Reserve Bank sticks to its guns on timing of new bank capital requirements
By Pattrick Smellie
Sept. 11 (BusinessDesk) - Australian-owned banks operating in New Zealand are being required to meet new global capital
adequacy rules two years ahead of their trans-Tasman parents.
The Reserve Bank of New Zealand rejected submissions from banks that they should have until January 2016 to get ready
for new capital adequacy rules that are being imposed in the wake of the global financial crisis.
The so-called Basel III framework, named for the Bank of International Settlements in Basel, Switzerland, is being
imposed early in New Zealand, from January 2014.
The RBNZ also held firm on its intention to move to a "counter-cyclical buffer" approach to capital adequacy from 2014,
despite several banks fearing they could not prepare in time for a new regime requiring them to ramp capital up and down
in response to central bank judgements about the emergence of credit booms or busts.
The counter-cyclical buffer is being proposed as a new, slow-acting instrument of monetary policy, which will require a
12 month warning to allow banks to reorder their balance sheets to meet the buffer requirements.
The central bank rejected pleas for earlier warning and for the counter-cyclical buffer to be set no higher than 2.5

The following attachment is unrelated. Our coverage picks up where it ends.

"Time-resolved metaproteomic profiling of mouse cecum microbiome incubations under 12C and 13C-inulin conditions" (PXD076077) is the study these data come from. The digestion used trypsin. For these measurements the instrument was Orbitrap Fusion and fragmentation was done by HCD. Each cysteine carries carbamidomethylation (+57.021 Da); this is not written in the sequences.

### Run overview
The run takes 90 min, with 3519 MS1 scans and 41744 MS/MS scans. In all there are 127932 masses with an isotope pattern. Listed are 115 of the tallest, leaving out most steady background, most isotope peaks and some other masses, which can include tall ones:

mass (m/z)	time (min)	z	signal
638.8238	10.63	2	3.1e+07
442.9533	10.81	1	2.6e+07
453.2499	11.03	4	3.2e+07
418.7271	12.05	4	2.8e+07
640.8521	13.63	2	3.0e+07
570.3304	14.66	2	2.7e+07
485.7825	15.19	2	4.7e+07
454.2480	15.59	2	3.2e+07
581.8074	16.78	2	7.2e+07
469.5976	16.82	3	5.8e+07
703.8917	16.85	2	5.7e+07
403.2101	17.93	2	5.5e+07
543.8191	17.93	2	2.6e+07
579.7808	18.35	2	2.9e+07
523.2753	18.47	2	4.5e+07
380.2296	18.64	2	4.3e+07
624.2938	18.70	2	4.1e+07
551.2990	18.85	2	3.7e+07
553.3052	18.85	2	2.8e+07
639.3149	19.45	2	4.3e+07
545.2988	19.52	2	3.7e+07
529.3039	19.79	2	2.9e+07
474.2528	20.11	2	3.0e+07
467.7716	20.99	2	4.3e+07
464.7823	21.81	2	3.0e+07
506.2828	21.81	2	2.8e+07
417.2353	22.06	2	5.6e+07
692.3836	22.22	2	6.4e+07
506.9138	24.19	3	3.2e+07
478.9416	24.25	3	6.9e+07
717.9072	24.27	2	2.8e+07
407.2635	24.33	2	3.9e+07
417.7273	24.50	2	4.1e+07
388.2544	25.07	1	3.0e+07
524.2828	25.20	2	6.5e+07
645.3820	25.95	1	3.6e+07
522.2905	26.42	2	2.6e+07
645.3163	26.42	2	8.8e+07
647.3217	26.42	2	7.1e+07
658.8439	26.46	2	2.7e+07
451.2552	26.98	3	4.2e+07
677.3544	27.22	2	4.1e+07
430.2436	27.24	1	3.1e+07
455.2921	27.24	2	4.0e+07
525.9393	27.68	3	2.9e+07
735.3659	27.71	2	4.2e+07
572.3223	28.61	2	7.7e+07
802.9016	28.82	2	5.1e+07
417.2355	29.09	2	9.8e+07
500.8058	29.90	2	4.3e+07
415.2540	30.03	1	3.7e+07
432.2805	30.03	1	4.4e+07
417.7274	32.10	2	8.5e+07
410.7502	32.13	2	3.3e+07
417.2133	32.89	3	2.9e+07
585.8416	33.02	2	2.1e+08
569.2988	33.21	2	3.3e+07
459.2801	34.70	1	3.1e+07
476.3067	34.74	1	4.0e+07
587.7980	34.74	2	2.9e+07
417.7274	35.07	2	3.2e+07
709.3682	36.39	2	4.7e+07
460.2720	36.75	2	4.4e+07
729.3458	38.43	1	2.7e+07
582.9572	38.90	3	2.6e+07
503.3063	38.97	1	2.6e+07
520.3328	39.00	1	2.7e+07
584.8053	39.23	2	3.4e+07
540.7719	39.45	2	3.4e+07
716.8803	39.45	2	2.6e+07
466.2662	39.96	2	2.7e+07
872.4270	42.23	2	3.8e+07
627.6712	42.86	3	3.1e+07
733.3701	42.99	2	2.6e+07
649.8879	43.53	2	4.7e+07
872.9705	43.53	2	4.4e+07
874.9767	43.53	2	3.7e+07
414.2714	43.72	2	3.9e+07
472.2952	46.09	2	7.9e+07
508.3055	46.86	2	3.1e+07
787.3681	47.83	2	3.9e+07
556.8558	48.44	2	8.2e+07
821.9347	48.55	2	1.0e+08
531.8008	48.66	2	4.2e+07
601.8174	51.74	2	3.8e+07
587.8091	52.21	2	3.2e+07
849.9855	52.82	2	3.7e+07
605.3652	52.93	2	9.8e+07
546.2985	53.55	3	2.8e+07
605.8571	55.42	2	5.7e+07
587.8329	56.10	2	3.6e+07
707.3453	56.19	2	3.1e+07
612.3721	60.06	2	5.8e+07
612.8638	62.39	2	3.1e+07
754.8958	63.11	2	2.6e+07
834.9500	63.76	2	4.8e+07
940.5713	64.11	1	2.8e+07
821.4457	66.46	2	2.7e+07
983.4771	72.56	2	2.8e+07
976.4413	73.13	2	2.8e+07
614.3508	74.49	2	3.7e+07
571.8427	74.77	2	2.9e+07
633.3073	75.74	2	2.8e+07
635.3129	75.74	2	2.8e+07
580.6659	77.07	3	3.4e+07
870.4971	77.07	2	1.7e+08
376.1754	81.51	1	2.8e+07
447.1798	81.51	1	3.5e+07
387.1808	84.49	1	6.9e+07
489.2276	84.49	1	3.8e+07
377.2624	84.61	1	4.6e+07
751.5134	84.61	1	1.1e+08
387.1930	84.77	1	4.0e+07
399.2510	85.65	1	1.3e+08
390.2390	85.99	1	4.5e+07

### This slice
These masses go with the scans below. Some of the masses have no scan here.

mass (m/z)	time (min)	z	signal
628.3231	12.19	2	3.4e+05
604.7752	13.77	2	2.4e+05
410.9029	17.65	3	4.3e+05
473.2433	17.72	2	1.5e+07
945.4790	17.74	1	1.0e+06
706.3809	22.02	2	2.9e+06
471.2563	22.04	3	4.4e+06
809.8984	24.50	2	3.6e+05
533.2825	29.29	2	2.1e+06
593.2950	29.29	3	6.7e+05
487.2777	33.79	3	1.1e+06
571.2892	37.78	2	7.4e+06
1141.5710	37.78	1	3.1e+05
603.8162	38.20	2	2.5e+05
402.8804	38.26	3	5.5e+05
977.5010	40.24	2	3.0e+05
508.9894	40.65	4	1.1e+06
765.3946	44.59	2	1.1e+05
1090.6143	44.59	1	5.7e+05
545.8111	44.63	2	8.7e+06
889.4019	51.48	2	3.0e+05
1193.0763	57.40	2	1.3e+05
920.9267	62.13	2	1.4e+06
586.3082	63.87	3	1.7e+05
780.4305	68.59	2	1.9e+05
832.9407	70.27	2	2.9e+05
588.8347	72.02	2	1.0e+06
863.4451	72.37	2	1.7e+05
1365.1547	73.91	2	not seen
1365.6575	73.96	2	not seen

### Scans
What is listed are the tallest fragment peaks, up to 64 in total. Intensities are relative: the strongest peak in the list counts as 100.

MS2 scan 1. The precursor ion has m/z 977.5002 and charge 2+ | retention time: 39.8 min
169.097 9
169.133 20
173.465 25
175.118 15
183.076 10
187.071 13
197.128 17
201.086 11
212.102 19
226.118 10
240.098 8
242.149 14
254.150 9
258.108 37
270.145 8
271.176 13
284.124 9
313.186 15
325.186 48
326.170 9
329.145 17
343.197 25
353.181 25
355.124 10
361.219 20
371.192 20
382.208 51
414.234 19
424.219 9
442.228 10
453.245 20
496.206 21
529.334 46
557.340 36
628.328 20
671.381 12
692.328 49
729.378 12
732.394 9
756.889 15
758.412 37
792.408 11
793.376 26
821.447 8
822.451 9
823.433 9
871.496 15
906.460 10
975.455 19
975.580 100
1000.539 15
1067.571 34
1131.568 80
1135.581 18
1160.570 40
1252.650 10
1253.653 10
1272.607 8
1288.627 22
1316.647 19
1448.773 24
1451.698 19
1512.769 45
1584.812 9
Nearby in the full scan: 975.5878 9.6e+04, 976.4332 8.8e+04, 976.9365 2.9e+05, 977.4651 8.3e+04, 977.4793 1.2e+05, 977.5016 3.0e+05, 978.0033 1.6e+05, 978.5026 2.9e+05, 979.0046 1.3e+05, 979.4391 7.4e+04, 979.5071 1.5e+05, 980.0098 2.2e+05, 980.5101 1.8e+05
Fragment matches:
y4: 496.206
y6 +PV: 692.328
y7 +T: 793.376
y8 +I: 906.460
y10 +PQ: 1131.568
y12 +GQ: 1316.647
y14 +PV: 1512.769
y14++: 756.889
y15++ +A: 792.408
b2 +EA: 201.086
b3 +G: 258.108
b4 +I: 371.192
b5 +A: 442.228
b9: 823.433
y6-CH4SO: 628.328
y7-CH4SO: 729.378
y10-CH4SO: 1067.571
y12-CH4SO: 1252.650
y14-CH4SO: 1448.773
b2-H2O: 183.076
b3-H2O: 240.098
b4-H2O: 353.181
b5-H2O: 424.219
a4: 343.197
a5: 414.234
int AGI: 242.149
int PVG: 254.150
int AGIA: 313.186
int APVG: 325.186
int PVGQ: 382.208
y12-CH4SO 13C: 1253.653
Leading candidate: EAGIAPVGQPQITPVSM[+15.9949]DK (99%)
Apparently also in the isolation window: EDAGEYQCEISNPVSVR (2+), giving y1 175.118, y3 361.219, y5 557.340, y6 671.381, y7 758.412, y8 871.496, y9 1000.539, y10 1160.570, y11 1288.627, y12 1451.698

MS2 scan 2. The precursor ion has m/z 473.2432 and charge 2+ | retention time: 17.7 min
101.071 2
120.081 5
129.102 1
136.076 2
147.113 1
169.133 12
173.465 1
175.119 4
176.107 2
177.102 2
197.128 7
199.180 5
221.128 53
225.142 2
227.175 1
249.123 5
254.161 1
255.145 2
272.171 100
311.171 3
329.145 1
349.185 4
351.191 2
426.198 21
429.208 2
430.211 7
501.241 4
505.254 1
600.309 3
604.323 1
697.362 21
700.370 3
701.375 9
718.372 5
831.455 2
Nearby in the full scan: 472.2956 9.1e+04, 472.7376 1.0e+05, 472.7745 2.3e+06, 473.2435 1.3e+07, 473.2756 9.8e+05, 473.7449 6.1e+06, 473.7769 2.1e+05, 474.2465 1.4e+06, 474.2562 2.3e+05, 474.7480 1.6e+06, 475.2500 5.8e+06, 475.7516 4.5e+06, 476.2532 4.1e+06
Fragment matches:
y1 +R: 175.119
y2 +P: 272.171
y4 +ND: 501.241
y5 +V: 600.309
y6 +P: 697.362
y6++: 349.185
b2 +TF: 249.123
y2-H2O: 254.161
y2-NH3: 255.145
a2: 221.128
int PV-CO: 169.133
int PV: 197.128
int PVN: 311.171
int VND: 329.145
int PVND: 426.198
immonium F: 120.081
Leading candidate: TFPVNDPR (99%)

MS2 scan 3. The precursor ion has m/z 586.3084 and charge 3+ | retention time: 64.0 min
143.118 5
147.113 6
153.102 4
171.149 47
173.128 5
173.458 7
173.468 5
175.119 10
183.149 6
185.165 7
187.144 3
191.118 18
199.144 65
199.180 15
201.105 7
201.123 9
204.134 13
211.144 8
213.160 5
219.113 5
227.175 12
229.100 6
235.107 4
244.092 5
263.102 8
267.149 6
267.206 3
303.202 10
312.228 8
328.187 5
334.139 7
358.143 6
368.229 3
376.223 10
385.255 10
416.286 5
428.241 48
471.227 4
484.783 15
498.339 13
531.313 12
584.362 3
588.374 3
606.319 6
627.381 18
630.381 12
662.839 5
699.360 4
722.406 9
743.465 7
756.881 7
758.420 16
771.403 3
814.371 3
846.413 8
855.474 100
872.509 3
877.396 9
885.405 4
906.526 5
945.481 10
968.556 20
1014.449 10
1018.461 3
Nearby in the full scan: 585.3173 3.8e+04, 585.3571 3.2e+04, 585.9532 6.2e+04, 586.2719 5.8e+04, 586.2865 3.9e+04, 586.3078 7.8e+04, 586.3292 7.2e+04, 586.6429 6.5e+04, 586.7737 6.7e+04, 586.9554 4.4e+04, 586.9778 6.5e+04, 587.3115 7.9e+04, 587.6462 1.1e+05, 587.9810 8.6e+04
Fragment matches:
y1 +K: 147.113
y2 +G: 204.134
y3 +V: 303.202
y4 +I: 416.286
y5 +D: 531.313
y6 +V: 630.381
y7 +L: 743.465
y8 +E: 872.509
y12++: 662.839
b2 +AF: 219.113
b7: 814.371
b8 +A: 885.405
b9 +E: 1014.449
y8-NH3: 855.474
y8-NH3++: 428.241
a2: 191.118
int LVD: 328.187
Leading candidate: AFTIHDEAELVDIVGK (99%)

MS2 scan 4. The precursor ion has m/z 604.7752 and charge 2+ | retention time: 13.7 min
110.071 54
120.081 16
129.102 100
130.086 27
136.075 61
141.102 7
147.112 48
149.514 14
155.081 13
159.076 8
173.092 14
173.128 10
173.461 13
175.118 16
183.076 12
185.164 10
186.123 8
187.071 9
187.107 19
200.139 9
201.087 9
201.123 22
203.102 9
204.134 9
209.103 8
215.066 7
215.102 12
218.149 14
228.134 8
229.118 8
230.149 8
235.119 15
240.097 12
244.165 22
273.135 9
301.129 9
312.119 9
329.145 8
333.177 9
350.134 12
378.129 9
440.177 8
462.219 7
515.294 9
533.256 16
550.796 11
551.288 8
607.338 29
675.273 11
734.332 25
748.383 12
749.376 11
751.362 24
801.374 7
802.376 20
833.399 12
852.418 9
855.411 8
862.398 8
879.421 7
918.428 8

percent of risk-weighted assets.
"A longer notice period runs the risk that the countercyclical buffer is built up too late," the bank said in a summary
of its response to submissions on the Basel III rules, which were communicated to banks in May. "In the context of a
credit boom it is likely that capital can be raised reasonably easily and even if it could not the bank would simply
face restrictions on distributions."
"Dialogue with banks and public signalling of our unease about credit developments" would come ahead of a formal trigger
On the 2.5 percent upper limit for the buffer, the RBNZ said "no formal limit on the maximum size of the buffer is
appropriate for New Zealand" because of the lack of experience calibrating of the new instrument, and "retaining an
open-ended maximum may be useful in conditioning bank incentives against excessive credit growth."
It "acknowledges that further work is needed on the countercyclical buffer framework in relation to financial indicators
as well as governance and accountability arrangements for the operation of the buffer."
"However we consider this work can be undertaken in sufficient time to allow the implementation of the countercyclical
buffer in 2014."
Further announcements are due in coming weeks on the RBNZ's approach to the controversial issue of "open bank
resolution" - a proposal to require depositors and bond-holders to take a financial "hair-cut" in the event of a bank